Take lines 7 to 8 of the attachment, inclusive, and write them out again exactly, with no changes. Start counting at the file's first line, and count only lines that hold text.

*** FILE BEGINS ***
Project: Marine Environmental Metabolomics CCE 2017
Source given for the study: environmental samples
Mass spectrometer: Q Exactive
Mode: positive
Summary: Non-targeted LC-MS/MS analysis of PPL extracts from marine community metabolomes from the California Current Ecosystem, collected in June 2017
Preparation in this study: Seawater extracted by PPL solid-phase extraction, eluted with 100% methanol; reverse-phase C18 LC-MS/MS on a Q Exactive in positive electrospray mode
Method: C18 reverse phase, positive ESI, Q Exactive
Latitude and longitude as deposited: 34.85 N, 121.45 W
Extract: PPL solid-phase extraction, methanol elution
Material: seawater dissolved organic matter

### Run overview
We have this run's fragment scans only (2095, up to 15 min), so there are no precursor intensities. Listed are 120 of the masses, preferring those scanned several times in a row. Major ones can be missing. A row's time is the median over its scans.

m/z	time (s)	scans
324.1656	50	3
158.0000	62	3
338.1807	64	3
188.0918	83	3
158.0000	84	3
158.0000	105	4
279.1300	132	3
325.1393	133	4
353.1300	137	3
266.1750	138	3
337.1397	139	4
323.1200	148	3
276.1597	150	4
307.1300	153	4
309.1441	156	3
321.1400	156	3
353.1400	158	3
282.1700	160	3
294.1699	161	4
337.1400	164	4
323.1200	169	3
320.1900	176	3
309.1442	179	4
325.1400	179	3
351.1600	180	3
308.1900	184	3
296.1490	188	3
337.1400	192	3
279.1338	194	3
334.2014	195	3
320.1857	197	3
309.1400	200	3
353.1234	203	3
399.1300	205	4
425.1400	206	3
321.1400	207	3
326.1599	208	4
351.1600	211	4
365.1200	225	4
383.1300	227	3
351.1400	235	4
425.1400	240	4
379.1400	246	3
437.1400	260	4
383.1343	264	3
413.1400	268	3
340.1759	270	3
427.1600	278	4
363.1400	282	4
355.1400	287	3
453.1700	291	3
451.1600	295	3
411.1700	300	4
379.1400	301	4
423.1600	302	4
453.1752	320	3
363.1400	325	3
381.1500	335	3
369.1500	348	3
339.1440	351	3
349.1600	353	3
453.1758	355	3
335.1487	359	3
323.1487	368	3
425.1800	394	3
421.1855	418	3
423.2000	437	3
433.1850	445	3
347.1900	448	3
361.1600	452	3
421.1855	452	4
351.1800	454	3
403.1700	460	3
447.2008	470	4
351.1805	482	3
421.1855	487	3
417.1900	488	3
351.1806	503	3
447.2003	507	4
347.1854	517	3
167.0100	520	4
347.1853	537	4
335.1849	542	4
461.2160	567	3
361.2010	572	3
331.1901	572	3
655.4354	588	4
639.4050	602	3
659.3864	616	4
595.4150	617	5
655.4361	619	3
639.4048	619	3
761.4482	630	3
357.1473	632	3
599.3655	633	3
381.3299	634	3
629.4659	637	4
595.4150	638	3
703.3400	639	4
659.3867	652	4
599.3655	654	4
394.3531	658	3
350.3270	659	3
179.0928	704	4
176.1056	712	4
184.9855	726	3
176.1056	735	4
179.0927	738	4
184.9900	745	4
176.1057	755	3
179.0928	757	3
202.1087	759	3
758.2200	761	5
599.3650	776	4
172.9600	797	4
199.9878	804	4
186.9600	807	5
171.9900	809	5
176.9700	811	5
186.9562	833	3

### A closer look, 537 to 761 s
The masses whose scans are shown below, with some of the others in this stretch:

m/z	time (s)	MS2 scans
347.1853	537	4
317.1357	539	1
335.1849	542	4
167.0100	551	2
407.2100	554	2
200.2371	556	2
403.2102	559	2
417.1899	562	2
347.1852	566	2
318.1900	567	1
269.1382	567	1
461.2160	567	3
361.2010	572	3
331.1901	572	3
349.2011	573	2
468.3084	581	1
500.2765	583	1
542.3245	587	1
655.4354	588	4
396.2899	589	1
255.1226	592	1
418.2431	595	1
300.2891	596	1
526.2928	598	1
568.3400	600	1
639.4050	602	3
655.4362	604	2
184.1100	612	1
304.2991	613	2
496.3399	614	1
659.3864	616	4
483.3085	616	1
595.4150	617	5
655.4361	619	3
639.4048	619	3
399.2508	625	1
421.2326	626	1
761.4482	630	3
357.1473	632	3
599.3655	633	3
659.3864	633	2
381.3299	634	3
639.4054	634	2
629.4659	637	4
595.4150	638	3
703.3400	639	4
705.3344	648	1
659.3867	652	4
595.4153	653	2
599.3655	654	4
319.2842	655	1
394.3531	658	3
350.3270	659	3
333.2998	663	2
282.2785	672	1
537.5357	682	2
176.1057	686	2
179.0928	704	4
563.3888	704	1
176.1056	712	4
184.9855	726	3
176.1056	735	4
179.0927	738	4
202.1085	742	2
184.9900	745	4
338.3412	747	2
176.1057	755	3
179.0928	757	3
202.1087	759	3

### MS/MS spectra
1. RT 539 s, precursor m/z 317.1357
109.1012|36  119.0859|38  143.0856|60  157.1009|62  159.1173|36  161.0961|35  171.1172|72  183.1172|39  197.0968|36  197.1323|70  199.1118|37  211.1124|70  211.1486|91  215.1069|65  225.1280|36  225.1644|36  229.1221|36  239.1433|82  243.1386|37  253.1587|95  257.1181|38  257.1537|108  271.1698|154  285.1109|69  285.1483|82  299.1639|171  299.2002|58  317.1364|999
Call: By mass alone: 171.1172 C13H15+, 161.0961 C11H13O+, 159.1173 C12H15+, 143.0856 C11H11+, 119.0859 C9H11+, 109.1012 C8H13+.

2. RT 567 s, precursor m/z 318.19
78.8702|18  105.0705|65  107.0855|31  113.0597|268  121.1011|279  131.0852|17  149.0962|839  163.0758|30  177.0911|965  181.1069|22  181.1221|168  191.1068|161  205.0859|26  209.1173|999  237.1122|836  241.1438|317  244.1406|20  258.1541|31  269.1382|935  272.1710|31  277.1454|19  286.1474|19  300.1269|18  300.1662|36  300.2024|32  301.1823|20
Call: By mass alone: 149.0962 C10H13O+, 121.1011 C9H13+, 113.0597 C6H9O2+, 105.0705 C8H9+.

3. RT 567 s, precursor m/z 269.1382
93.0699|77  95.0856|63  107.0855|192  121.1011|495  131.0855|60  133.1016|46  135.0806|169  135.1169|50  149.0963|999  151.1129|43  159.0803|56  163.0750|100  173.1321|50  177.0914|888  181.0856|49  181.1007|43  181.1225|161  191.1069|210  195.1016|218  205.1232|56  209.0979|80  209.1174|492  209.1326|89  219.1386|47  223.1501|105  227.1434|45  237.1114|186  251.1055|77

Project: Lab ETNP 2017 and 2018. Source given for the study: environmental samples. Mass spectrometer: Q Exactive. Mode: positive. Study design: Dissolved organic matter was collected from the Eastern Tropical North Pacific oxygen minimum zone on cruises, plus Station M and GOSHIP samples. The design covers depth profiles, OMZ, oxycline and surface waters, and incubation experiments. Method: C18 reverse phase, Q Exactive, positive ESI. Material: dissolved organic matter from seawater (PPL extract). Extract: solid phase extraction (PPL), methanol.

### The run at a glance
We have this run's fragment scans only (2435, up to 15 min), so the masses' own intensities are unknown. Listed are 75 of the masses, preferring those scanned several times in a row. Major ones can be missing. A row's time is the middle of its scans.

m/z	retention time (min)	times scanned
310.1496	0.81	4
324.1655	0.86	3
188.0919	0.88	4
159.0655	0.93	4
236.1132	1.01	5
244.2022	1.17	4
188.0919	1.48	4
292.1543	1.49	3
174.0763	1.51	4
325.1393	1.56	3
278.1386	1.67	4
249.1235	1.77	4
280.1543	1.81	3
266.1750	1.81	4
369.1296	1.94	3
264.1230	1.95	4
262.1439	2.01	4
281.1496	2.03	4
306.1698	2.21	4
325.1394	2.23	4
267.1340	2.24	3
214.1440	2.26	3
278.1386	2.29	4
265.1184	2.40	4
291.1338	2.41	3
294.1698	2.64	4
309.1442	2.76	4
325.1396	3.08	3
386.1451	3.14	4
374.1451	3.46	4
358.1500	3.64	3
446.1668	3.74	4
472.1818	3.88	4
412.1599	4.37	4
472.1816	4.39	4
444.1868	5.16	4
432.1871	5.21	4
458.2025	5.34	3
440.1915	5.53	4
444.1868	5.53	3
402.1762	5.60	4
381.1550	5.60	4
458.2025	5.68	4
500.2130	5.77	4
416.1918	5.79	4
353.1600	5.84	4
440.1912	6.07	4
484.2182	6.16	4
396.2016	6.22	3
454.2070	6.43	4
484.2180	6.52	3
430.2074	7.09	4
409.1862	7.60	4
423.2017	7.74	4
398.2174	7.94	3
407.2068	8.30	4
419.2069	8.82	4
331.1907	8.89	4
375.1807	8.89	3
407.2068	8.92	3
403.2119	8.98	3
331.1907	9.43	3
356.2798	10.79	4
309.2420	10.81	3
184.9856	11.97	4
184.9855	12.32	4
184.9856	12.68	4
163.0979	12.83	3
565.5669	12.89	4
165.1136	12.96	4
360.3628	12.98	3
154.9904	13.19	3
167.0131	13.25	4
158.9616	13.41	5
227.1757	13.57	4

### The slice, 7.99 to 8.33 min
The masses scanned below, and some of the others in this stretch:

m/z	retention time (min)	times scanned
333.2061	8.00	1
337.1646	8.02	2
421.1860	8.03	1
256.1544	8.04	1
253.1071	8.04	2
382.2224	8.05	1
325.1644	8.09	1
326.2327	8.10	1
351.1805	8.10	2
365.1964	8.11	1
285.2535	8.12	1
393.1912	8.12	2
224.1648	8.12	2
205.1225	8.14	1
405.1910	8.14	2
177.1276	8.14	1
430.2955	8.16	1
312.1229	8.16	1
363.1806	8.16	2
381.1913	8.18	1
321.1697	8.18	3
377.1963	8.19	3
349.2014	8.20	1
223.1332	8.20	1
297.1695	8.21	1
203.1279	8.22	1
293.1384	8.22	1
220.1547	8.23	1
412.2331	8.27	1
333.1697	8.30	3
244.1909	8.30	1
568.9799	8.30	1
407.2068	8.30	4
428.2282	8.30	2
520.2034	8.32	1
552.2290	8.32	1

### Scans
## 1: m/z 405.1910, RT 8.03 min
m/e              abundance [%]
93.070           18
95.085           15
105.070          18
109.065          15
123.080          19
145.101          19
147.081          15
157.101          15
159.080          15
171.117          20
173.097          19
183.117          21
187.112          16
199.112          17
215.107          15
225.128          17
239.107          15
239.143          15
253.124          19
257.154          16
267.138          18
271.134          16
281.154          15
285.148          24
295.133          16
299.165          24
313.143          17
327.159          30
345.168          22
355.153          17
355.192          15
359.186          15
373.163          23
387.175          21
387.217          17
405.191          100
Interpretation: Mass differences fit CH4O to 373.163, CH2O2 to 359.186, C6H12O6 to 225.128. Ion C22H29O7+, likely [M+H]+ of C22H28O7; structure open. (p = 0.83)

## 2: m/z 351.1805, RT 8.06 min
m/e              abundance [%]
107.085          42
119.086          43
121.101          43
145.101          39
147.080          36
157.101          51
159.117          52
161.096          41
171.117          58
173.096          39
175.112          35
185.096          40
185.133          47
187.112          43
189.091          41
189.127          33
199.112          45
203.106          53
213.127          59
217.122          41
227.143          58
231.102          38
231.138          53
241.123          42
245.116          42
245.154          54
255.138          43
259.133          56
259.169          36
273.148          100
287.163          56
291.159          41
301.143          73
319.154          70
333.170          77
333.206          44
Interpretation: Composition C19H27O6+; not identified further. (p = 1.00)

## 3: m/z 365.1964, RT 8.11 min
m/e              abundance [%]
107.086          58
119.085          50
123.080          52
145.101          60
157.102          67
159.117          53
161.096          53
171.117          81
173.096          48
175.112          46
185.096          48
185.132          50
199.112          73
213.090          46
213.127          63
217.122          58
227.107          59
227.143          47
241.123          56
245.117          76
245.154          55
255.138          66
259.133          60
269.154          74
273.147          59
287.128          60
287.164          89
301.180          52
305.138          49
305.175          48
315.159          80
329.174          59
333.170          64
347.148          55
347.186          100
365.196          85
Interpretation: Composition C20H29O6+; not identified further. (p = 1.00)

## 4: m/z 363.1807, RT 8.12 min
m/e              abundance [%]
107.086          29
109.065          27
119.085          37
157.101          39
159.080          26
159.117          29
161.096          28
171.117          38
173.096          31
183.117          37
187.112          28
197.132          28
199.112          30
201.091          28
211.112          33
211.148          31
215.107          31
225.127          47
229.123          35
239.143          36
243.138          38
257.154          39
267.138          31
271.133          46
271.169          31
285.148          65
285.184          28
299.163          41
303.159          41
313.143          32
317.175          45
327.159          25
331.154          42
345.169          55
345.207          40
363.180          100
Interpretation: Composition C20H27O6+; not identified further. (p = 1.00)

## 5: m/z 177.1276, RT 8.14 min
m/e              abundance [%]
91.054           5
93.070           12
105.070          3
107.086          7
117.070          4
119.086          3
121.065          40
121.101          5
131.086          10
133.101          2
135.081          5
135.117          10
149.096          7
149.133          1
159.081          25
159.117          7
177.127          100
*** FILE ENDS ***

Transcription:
Method: C18 reverse phase, positive ESI, Q Exactive
Latitude and longitude as deposited: 34.85 N, 121.45 W